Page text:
The Story Of If You Leave

Like time was standing still…

Straddling the gap between OMD’s Crush and The Pacific Age albums, OMD’s phenomenally successful single ‘If You Leave’ was a bit of an oddity. It embraced the smoother, more organic (and certainly more US-friendly) style of those two albums, but existed without a parent album. Instead, it emerged as a standalone single in 1986 on the back of its inclusion in the film Pretty In Pink, where it served as the soundtrack to that film’s grand finale.

OMD’s fortunes had wavered in their post-Architecture & Morality years. Shifting their sound to a more commercial approach following the negative reception to 1983’s Dazzle Ships had brought them some hits, although their sound was evolving to a point that was markedly removed from their classic electronic approach.

Their 1985 album Crush had adopted a smoother, more organic style, which had a polarising effect on both critics and the public. None of the singles from Crush had made the UK top twenty charts and Crush itself failed to achieve Gold status (the first OMD album up to that point to do so).

Arguably, some of OMD’s woes during this period could be attributed to the fact that they weren’t invited to take part in Live Aid – the biggest music event of 1985. While the music project was designed to both raise funds and awareness of the famine in Ethiopia, it also unsurprisingly boosted the profiles of the bands that took part – giving them increased record sales as a result.

Instead, OMD found themselves crossing the Atlantic for a US tour in the summer of 1985. With their musical style shifting to a much more US-friendly direction, their new US label A&M were happy to help the band finally break America (their previous efforts had won them a cult college radio audience, but America was clearly not ready for the smart synth-pop that OMD were offering in the early 1980s).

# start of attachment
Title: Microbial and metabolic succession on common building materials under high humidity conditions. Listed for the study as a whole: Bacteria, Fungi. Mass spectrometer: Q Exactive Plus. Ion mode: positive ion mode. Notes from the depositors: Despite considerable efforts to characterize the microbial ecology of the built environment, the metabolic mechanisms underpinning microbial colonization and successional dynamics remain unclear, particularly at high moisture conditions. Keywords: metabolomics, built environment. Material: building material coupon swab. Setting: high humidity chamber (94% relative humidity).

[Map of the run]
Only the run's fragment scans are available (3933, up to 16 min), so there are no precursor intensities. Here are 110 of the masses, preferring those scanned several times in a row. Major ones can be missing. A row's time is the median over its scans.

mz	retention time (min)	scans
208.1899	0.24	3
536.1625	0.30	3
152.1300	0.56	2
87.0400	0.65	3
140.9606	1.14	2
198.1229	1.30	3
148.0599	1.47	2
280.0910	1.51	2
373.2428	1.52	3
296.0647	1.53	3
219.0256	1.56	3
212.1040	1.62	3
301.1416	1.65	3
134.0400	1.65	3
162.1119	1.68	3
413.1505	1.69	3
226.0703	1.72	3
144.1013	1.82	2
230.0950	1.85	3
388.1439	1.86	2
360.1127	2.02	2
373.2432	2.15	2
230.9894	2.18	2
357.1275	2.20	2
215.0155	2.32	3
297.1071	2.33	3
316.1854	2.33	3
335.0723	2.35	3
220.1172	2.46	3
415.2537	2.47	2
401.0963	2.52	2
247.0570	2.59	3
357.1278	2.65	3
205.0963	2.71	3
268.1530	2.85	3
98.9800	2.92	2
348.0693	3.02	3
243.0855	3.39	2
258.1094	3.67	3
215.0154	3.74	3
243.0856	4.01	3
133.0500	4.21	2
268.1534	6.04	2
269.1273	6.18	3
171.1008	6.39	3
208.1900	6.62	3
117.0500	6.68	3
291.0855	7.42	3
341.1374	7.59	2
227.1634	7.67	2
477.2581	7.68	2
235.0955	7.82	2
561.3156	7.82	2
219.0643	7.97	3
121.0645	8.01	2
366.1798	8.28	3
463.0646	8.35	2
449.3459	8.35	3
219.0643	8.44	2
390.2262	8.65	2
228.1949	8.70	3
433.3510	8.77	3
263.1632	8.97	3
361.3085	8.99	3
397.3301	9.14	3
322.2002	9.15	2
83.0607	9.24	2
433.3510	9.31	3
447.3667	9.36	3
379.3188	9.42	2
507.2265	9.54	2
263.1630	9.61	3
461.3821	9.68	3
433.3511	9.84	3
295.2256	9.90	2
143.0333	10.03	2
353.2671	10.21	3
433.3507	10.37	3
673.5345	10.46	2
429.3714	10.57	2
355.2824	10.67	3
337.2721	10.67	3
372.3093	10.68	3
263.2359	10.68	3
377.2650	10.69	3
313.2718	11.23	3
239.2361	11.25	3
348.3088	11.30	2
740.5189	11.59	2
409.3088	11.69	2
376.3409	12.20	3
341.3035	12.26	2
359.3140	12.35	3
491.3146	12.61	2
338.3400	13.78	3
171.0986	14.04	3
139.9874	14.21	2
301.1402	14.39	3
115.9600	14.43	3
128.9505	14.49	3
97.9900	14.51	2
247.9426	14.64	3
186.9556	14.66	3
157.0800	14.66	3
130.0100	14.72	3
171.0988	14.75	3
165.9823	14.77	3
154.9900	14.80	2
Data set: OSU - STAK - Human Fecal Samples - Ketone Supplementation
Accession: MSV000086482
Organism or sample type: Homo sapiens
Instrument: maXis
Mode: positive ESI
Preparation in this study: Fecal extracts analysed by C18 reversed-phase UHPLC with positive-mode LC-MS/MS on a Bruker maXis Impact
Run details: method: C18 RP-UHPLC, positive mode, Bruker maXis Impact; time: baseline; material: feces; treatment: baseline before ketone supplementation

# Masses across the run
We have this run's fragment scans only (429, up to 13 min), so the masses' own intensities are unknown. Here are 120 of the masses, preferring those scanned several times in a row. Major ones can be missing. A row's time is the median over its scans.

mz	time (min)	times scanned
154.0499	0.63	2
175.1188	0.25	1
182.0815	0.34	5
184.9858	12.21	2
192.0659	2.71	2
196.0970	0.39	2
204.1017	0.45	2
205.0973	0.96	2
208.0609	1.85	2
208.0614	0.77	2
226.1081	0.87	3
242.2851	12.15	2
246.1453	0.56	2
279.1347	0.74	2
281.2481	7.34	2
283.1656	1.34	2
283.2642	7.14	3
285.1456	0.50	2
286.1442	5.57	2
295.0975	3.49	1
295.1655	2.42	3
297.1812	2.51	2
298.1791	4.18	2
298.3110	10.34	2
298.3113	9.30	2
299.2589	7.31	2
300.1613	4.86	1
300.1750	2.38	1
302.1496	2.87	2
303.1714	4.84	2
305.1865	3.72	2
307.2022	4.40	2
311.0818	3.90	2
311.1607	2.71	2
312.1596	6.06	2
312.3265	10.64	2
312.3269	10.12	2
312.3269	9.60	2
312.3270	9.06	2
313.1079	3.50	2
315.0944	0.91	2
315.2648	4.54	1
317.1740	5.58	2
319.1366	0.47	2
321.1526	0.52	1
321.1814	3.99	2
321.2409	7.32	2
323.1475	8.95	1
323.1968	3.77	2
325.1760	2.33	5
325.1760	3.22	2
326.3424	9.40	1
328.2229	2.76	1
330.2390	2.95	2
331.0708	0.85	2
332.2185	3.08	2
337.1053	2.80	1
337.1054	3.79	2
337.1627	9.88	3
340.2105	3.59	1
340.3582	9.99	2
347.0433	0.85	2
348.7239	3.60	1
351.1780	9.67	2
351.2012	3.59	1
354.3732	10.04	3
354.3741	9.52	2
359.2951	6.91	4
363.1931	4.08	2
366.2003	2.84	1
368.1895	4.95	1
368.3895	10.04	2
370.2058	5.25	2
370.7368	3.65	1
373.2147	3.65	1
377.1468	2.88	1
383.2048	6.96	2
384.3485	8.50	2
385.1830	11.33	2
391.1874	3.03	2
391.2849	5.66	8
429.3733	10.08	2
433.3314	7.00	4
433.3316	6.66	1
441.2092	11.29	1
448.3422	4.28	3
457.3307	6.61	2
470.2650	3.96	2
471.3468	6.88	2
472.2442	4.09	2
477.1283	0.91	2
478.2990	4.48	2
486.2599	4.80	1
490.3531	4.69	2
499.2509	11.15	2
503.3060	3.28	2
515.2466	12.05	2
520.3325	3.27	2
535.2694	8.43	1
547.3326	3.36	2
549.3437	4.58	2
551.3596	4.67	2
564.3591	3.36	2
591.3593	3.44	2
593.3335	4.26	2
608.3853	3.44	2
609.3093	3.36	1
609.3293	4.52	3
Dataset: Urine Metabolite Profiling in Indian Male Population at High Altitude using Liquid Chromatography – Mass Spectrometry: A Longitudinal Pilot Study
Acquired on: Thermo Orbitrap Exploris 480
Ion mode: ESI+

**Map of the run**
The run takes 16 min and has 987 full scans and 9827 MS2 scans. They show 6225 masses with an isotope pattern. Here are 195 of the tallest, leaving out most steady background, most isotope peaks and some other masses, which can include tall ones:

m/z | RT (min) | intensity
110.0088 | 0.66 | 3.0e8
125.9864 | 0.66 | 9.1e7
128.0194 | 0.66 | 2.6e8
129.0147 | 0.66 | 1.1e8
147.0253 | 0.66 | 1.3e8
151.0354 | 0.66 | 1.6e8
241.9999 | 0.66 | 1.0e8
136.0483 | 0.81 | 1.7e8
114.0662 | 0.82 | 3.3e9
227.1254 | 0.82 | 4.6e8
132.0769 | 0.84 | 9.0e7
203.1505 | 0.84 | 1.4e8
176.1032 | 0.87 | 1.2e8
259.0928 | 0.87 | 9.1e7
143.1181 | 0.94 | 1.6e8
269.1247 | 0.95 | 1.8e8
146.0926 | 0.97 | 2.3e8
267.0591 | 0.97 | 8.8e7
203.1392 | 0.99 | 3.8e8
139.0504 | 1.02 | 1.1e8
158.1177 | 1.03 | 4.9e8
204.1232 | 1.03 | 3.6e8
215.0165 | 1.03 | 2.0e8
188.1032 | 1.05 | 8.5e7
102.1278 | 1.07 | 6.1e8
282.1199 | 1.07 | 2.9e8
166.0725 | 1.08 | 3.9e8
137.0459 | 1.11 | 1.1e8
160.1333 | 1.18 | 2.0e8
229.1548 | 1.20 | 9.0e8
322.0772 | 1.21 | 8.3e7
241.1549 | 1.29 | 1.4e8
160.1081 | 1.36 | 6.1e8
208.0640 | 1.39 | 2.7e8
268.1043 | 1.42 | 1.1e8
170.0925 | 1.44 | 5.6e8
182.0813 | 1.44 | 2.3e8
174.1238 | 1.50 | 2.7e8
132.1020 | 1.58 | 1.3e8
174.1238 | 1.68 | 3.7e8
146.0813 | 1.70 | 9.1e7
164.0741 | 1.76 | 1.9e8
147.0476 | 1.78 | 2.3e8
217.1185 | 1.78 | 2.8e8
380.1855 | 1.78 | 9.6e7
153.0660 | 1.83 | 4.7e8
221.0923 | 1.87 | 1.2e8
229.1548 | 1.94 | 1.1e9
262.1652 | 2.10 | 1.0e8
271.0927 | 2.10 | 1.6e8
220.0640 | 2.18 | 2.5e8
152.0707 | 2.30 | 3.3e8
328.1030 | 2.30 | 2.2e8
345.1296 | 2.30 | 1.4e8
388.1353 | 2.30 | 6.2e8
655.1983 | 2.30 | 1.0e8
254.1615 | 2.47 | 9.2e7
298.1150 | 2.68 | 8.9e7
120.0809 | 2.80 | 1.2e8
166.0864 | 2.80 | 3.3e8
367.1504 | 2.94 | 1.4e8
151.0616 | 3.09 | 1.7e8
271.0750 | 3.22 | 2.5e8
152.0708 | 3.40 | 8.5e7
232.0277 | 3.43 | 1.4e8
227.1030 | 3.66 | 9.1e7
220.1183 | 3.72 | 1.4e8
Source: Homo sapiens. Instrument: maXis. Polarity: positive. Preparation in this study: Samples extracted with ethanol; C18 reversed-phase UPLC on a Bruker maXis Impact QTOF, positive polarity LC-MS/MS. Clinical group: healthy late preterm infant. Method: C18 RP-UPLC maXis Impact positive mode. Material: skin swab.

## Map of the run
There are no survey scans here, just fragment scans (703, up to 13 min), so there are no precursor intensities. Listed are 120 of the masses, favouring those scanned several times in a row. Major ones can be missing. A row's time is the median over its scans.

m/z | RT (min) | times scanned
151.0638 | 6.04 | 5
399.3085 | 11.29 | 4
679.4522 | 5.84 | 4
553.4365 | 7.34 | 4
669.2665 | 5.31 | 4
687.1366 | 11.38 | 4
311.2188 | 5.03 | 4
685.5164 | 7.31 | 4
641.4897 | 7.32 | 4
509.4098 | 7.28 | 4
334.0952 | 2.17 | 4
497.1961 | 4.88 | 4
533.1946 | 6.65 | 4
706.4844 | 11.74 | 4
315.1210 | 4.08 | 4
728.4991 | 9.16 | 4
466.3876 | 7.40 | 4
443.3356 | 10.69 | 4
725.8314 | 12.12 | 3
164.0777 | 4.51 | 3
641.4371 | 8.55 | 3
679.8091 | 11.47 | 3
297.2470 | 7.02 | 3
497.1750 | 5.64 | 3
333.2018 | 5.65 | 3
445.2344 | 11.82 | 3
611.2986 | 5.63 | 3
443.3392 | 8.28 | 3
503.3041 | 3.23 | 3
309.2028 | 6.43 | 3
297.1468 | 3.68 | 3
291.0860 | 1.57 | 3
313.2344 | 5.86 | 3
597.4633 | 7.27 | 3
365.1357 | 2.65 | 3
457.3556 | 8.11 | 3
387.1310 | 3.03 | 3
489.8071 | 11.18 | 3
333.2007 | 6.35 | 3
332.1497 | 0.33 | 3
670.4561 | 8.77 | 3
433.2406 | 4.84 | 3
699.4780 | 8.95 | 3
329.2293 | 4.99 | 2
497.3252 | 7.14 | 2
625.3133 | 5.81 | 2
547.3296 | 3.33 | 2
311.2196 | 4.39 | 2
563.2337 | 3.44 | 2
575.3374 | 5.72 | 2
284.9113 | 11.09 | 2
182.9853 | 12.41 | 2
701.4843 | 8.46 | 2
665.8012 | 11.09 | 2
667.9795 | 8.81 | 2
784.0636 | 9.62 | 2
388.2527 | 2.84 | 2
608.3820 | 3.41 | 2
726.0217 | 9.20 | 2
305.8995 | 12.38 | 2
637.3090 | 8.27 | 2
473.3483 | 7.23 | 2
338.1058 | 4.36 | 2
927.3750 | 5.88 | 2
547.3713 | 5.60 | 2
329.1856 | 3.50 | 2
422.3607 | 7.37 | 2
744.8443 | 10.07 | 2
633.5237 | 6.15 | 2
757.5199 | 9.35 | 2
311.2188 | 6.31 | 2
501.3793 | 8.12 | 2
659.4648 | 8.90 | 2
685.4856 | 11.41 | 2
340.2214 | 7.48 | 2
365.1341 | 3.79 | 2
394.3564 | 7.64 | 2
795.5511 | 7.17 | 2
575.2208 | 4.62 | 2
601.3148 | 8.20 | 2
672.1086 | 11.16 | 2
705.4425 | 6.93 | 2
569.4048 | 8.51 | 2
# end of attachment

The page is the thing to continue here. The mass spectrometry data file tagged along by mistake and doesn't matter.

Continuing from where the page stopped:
OMD’s US attack was given a much broader profile this time around with the band playing larger venues. They had to adopt a support role for ‘super group’ Power Station, but it allowed the band the opportunity to crack an elusive market, so were happy to take second place.

In turn, the band’s profile was also helped by the fact that the video for ‘So In Love’ was getting exposure via MTV. Once the Power Station tour had ended, OMD continued on with a short headlining tour of their own to capitalise on their growing US profile. They took a break from touring to do some promotional work in Europe as well as returning to the UK to work on potential new material – including a new song titled ‘Goddess Of Love’.

Earlier in 1985, Andy and Paul had met with film director John Hughes who was then working on his latest film Pretty In Pink (read the Wavegirl essay on the film’s legacy). Hughes was carving out a profile for angsty teen films that seemed to resonate with audiences, particularly with the phenomenal success of The Breakfast Club, released in February that year. That film had also done wonders for Simple Minds via ‘Don’t You (Forget About Me)’ which featured as the film’s signature song.

John Hughes had already been an OMD fan before he met the band and was very keen for them to pen a song for his new film. Not surprisingly, ‘Goddess Of Love’ has a brash pop vibe to it (and utilises a lot of Americanisms in its lyrical content), which slotted in perfectly with the style that Hughes and the film’s director Howard Deutch was aiming for.

Unfortunately, test audiences didn’t really agree with the Pretty In Pink’s original ending in which Molly Ringwald’s character Andie walks off into the sunset with Jon Cryer’s Duckie. As a result, the film was re-edited to suit a new storyline. On that basis, ‘Goddess Of Love’ suddenly didn’t fit the new ending, which put Paul and Andy into a crisis over what to do.

They opted to write and record a new song for the film and, as a result, found themselves in a small private cinema in LA to watch a rough cut of the new edit of the film. It’s interesting to note that at this stage, the film’s prom scene finale had the cast dancing to ‘Don’t You (Forget About Me)’, which gave OMD a template of sorts to adapt to on the basis that the song had to be 120bpm. Andy and Paul then whisked themselves off to Larabee Studios in Los Angeles with engineer Tom Lord Alge and the rest of the band. Lord Alge had previously worked with OMD on the 12” mix of ‘La Femme Accident’, so they were already on familiar terms.